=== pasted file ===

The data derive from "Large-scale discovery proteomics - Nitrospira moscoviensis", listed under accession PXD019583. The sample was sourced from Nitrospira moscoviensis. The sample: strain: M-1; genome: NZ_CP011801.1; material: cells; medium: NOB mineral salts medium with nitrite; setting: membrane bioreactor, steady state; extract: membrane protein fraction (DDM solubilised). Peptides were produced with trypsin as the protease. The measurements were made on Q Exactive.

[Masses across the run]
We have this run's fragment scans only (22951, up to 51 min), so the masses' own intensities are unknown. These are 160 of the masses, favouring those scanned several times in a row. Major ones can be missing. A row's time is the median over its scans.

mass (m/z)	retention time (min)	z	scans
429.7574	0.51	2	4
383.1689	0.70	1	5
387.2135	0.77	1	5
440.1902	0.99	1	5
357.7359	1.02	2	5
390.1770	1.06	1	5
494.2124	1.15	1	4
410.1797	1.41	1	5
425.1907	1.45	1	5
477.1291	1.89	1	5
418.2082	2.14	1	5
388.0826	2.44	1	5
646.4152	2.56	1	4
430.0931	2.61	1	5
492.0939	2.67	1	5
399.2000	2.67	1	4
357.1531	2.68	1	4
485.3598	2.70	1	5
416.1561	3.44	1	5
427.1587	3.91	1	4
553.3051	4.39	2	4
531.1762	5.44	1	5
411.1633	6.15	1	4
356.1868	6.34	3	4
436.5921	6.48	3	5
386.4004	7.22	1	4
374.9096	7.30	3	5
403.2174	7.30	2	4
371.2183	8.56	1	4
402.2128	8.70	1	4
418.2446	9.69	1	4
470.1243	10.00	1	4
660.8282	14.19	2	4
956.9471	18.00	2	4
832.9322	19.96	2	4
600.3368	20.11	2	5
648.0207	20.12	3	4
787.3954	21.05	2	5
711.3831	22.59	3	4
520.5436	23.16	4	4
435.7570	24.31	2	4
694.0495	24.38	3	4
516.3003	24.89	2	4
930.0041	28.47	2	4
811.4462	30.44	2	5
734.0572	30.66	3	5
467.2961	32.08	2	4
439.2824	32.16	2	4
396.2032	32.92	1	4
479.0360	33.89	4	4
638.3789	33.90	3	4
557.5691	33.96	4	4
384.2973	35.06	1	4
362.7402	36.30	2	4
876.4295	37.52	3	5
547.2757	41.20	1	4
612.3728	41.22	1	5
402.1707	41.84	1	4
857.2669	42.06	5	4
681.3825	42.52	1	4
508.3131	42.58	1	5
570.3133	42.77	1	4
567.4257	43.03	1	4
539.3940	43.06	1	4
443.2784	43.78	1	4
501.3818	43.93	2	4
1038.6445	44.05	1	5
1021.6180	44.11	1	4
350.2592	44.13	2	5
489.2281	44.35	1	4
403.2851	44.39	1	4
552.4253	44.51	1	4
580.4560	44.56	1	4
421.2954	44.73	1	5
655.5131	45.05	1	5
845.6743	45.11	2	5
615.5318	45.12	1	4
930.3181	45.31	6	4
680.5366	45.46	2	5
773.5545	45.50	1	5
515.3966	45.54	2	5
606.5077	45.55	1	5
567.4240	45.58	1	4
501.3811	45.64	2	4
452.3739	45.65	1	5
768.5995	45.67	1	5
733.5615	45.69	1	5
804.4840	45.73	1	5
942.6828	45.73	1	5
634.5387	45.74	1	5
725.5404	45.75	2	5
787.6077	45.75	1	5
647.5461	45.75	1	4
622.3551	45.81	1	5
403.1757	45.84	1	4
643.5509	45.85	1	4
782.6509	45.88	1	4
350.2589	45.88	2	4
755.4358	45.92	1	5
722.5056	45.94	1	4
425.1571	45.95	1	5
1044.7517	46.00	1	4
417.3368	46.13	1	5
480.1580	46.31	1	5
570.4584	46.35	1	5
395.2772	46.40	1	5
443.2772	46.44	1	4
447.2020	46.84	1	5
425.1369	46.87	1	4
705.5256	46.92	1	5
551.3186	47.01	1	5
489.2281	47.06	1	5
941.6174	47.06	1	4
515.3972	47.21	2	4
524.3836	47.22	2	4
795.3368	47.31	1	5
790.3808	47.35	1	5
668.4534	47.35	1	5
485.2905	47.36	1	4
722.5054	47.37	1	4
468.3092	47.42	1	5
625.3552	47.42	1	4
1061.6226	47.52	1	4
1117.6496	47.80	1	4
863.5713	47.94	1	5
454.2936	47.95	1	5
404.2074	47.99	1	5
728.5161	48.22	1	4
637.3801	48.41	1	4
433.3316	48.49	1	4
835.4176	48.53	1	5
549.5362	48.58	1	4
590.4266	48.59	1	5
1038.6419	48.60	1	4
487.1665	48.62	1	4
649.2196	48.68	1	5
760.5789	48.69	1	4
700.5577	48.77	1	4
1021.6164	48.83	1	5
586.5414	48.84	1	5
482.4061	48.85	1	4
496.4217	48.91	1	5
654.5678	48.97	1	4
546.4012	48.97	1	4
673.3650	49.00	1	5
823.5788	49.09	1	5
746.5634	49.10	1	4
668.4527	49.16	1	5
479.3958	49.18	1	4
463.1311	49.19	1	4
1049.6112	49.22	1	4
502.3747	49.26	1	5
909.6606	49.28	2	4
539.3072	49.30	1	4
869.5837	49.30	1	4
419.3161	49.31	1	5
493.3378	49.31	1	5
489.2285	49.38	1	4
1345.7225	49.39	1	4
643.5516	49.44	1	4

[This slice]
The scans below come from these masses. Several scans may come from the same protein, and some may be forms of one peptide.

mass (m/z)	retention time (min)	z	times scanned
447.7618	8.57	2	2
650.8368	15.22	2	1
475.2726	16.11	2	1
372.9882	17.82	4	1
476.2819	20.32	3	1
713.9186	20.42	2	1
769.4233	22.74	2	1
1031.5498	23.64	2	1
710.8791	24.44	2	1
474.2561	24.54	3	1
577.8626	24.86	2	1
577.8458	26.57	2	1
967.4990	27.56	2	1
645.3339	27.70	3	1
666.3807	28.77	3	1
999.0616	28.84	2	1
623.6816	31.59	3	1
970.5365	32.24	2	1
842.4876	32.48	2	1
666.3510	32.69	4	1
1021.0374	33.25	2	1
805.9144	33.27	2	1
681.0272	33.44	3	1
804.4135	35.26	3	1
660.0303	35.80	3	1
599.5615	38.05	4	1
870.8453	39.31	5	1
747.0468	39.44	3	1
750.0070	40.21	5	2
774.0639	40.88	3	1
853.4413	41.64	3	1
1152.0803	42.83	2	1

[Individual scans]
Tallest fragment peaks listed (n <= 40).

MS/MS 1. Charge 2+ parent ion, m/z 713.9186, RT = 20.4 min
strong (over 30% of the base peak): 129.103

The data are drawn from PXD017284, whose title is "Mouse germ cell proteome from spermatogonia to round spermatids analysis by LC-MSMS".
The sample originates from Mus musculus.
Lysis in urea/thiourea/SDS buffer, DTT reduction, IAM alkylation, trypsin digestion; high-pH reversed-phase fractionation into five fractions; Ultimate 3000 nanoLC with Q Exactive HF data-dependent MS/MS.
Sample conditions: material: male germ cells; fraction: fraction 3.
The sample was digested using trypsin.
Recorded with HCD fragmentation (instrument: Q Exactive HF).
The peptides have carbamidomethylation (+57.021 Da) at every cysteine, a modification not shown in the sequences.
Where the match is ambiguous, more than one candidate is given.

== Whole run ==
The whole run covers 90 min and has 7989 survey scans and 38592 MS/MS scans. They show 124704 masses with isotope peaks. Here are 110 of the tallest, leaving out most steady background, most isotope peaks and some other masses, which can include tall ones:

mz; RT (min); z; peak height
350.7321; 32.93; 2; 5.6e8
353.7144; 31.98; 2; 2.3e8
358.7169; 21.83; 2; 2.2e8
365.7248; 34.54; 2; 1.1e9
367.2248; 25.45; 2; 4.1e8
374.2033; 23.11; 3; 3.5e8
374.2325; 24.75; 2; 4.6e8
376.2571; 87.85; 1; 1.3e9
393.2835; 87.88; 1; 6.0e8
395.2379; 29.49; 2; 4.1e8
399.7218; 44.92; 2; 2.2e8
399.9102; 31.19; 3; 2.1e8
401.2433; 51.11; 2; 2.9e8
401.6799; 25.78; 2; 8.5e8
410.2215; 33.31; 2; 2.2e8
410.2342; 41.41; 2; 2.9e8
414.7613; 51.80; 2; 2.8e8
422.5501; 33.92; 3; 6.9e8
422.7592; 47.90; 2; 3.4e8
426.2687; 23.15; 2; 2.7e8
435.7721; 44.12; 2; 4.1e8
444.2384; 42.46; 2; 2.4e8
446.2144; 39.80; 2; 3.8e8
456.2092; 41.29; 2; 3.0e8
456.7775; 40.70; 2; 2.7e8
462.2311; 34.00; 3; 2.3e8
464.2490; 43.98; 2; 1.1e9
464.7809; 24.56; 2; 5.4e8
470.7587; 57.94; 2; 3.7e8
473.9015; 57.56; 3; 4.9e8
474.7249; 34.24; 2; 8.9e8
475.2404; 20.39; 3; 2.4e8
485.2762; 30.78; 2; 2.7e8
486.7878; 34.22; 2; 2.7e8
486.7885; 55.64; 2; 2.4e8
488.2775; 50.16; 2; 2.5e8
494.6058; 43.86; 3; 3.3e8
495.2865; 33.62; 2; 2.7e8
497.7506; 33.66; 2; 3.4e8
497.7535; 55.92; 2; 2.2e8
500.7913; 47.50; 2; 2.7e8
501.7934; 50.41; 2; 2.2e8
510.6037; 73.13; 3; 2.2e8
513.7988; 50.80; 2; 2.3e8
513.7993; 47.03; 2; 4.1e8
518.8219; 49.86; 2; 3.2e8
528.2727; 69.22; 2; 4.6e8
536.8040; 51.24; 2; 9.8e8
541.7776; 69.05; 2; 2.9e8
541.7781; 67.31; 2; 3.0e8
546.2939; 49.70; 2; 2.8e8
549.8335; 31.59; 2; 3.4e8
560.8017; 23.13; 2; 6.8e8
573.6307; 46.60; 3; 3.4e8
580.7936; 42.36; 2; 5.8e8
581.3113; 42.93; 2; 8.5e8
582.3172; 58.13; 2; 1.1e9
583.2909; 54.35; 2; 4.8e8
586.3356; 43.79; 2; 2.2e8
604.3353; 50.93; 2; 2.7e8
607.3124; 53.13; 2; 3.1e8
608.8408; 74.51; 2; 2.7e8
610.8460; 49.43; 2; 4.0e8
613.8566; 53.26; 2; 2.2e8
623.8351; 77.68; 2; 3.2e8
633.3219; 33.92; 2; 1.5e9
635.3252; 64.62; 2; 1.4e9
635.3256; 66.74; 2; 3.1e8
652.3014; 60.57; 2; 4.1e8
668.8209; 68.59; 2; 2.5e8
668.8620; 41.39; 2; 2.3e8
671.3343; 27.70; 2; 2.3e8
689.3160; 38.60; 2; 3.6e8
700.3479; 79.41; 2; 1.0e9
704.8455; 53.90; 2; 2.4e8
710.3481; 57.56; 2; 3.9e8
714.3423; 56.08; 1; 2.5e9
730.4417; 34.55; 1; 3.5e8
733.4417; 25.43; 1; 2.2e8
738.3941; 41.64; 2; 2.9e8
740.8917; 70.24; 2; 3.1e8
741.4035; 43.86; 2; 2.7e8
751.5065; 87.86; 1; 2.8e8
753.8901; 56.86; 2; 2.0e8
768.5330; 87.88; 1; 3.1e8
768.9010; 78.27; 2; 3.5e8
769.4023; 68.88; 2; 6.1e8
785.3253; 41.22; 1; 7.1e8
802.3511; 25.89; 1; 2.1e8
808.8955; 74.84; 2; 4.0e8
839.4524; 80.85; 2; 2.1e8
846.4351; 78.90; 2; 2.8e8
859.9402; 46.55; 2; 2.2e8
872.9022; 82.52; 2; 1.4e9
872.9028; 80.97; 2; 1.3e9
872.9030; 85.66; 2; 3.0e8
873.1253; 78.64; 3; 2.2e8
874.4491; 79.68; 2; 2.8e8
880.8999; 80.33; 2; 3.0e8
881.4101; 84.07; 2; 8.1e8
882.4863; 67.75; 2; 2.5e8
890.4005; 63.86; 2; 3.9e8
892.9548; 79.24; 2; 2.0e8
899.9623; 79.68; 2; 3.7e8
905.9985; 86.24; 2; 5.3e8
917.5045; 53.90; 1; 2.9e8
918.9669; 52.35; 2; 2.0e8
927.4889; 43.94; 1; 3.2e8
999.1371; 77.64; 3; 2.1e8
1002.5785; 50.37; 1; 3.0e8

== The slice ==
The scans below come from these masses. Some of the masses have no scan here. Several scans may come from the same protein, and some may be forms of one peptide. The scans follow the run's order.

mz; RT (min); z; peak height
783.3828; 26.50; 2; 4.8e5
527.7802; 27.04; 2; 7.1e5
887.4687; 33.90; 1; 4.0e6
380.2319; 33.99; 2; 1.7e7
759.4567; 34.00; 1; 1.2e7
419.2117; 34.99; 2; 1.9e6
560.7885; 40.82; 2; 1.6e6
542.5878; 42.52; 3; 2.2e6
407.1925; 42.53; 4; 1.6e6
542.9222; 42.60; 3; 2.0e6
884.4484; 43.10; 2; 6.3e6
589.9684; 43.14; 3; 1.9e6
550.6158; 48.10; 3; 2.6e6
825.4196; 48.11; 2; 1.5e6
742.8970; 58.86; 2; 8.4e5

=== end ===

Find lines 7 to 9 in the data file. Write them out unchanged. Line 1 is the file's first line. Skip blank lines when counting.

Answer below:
387.2135	0.77	1	5
440.1902	0.99	1	5
357.7359	1.02	2	5